Karla wanted to learn more about Catholicism, especially how “it fit into my life in terms of spirituality and faith,” and what the church teaches about social justice.

Karla Garcia
After receiving her master's degree, Karla became a social worker. Photo: Stephen Brashear

 

Despite all the difficulties in her life, “I guess I’ve never questioned whether God was really there” — although sometimes she wanted to because she was angry at what was happening in her life.

“There were so many things out of my control,” Karla said. “There needed to be something that would take away that pain, and that just happens to be prayer. There were many times I went into church and I yelled and I cried and I punched the floor. You just know at that point he’s not going anywhere.”

‘They took a risk on me’

After a bad breakup with her foster parents while in college, people at St. Rose, and later at Blessed Teresa of Calcutta Parish in Woodinville, stepped in and became like Karla’s family. They took the teenager into their homes, paid her tuition and helped her get a car.

In 2004, Father Connolly was assigned as pastor for the new Blessed Teresa Parish. Karla was going to community college in Mount Vernon but drove down and helped out at the parish every weekend. “I think she found the church was her family, and being involved in ministry and being involved in the church was part of her nature,” Father Connolly said.

But Karla also was working three jobs and struggling to pay her tuition and living expenses. When she told Father Connolly she was considering joining her biological family in Oklahoma, he turned to the parish for help.

Brian and Michelle Moore felt called to respond. “It was just God’s way of telling us that’s what we were supposed to do,” Michelle Moore said. “We kind of sponsored her, just helping someone who has overcome great obstacles in their life.” She quickly became like a daughter to them, and a big sister to their young son.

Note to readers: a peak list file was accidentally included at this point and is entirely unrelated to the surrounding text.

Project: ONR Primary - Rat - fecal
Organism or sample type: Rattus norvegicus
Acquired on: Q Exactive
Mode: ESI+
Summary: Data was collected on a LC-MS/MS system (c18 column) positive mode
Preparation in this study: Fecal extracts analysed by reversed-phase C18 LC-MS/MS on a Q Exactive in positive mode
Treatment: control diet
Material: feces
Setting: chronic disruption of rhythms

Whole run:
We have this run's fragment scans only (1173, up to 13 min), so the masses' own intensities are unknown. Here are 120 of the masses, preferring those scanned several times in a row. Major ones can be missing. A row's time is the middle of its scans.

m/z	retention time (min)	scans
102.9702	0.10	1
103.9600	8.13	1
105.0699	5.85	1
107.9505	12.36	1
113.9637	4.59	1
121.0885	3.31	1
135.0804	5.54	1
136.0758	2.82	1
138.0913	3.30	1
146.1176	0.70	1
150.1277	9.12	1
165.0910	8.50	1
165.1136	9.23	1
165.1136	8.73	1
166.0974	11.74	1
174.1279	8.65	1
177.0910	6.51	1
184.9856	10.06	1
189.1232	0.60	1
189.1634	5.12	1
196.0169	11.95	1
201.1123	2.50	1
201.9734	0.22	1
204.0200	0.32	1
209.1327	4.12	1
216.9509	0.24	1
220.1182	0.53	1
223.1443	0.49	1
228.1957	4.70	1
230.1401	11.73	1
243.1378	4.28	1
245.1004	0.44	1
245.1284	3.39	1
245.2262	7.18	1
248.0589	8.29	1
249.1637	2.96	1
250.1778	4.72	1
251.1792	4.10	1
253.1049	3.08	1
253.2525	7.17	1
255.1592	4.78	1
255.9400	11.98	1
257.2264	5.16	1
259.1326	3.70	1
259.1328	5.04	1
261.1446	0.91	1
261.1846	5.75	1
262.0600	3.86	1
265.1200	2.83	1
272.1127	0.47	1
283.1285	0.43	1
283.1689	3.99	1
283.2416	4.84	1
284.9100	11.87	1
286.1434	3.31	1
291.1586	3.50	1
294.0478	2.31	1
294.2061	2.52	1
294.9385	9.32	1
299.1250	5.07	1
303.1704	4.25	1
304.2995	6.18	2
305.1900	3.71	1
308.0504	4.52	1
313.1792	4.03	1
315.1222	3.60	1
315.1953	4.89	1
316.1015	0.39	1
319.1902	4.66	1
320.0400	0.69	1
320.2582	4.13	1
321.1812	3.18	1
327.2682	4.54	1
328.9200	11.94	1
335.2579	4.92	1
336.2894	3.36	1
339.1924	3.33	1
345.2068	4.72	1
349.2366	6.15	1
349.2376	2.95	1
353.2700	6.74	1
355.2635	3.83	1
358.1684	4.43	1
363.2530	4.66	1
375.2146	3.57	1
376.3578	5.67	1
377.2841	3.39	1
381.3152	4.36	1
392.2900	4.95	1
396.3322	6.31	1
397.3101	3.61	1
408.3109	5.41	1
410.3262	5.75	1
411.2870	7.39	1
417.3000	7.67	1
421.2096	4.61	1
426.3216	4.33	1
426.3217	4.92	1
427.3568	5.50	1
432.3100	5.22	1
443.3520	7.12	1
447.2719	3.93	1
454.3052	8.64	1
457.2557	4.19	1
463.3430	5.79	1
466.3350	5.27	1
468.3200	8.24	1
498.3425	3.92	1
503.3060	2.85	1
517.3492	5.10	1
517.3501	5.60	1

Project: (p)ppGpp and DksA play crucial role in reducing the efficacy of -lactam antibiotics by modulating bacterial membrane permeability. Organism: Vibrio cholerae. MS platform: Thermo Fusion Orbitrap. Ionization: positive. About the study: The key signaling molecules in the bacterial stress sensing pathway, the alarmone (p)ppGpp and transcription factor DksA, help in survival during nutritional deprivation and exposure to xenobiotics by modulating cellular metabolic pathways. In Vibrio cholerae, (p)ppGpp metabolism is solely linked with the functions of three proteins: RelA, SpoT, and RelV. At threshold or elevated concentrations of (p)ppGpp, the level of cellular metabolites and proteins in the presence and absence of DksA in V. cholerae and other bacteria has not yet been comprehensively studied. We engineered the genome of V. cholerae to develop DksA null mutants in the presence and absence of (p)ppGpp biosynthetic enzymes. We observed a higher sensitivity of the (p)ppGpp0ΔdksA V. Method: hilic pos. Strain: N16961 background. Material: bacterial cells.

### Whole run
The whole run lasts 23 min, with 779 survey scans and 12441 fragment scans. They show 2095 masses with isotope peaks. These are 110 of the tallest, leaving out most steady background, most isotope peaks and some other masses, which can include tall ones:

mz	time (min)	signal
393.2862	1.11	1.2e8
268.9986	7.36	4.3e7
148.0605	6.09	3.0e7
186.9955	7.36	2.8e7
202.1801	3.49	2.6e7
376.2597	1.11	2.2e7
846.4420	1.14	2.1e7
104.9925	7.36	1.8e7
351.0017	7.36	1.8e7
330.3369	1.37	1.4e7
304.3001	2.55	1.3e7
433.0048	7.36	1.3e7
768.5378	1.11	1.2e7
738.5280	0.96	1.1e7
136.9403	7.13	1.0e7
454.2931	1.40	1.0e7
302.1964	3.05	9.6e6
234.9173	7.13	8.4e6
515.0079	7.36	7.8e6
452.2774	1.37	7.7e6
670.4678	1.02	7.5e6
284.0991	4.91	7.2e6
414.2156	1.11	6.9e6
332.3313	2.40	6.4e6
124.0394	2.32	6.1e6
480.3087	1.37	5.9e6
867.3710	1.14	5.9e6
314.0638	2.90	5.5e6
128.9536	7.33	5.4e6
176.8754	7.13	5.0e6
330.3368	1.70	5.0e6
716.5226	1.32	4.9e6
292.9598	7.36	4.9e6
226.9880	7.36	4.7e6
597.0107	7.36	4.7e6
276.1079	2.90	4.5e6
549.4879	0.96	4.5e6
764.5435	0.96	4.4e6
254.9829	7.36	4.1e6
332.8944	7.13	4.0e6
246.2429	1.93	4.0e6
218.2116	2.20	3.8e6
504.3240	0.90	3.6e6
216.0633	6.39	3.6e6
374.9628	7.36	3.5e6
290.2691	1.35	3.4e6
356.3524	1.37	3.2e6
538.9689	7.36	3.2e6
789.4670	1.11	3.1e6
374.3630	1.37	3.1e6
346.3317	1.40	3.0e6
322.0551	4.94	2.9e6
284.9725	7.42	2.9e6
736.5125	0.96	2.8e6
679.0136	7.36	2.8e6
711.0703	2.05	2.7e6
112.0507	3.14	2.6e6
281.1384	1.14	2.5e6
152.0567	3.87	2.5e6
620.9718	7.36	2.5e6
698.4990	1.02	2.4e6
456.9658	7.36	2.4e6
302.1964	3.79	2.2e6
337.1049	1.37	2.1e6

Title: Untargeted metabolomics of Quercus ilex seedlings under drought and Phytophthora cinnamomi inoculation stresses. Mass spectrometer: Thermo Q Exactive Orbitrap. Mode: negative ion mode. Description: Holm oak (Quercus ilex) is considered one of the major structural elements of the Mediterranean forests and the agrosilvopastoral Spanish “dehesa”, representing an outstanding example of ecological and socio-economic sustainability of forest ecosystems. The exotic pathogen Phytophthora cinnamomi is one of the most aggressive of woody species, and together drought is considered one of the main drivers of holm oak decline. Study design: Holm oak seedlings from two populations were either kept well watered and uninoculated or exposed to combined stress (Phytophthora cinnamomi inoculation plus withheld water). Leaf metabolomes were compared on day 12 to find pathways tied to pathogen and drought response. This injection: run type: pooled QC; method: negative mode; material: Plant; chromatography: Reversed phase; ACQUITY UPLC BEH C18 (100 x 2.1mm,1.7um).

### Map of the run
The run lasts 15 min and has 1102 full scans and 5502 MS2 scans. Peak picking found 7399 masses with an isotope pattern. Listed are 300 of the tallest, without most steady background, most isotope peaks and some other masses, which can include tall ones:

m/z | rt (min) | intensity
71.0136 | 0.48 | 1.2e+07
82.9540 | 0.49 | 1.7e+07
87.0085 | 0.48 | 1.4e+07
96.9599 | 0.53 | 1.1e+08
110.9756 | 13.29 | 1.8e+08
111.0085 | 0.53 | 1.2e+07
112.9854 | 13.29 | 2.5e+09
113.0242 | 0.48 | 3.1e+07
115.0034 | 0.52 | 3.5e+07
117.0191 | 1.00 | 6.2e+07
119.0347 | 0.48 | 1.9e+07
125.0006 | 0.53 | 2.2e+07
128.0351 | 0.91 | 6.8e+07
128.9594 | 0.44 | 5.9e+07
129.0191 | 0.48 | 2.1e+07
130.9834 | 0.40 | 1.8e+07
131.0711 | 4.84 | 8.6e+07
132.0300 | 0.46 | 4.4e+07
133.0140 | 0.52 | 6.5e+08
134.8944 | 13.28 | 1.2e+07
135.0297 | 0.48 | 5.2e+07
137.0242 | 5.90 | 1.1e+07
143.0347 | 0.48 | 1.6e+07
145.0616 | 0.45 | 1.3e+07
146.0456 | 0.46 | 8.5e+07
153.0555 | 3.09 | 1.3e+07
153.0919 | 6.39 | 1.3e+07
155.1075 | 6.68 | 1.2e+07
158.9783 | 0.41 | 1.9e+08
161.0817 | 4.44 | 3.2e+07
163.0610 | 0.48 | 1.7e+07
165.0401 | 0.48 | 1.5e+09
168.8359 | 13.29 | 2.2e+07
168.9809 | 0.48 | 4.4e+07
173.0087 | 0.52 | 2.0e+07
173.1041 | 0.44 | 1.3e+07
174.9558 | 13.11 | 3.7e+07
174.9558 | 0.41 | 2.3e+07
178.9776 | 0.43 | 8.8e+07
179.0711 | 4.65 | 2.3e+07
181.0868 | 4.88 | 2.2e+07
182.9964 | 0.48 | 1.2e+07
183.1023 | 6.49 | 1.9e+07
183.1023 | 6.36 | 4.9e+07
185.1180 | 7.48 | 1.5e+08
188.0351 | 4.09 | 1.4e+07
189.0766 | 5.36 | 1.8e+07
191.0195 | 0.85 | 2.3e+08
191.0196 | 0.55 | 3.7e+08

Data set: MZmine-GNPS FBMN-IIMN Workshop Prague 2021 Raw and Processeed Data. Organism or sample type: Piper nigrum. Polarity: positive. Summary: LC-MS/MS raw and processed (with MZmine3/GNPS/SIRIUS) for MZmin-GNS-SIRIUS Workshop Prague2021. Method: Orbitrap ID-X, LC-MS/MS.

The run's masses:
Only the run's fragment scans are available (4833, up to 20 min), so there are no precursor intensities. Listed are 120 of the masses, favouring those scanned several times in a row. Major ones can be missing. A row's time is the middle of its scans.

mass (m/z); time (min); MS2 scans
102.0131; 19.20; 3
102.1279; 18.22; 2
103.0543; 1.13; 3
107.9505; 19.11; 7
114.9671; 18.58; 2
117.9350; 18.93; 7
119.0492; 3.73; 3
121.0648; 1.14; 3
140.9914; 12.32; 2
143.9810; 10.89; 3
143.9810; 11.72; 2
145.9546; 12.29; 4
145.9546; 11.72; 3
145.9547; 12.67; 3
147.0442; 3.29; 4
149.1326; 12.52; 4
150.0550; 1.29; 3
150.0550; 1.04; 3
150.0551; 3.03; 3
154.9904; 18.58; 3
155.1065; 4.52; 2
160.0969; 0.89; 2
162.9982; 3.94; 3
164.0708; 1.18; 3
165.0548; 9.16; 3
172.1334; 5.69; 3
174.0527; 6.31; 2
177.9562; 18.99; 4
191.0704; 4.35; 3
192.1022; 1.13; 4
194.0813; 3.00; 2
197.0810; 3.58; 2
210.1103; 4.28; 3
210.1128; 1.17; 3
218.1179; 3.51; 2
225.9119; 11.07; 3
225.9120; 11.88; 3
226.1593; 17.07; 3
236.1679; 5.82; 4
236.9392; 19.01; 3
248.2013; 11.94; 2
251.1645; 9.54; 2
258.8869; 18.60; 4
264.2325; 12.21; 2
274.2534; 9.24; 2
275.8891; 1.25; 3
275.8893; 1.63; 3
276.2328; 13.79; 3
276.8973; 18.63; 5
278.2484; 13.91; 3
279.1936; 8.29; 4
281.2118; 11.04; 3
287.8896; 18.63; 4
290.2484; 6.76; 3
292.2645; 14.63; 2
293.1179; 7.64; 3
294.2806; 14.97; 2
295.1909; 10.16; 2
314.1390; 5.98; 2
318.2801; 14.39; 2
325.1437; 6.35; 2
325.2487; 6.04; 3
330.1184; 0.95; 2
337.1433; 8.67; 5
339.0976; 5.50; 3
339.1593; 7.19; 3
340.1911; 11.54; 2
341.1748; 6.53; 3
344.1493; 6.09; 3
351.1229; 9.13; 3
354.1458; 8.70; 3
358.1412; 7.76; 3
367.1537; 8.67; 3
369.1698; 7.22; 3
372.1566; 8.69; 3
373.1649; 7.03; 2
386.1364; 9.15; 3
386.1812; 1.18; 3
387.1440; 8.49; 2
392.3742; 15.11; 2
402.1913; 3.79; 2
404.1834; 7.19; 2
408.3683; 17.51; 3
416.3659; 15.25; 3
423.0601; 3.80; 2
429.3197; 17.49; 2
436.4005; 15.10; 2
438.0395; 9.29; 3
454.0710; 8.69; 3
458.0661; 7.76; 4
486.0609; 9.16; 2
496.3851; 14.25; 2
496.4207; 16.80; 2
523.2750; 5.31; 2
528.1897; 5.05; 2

Sue Campbell, who knew Karla through the parish liturgy commission, welcomed the young woman into her home rent-free. An-other couple in the parish hired Karla as a nanny.

“These people are amazing,” Karla said. “They took a risk on me and I took a risk on them.”

Karla serves as an example of love, forgiveness and “what happens if you let God direct your life,” Brian Moore said. “It’s not go-ing to be easy, but anything’s possible.”

Now 27, Karla remains close to her mother, who has encouraged her from far away over the years and never made her feel guilty. “She is my hero, and just as hard as it was on me, it was even harder on her.”

After seriously exploring the possibility of a religious vocation, Karla recently earned her master’s degree in social work and got engaged. She would like to work with victims and survivors of abuse. One day, she hopes to make a difference in a Third World country by educating people about women’s rights.

Wherever she goes, Karla will carry that feeling of home she felt when she first stepped into St. Rose.

“When I was thinking about moving to Oklahoma, I told Father Scott, ‘I need to go back home.’ He said, ‘That’s not your home. Home is where your heart is.’

“My heart is with all the people that I’ve met,” Karla said. “So my home is every single person that I’ve met.”

September 20, 2013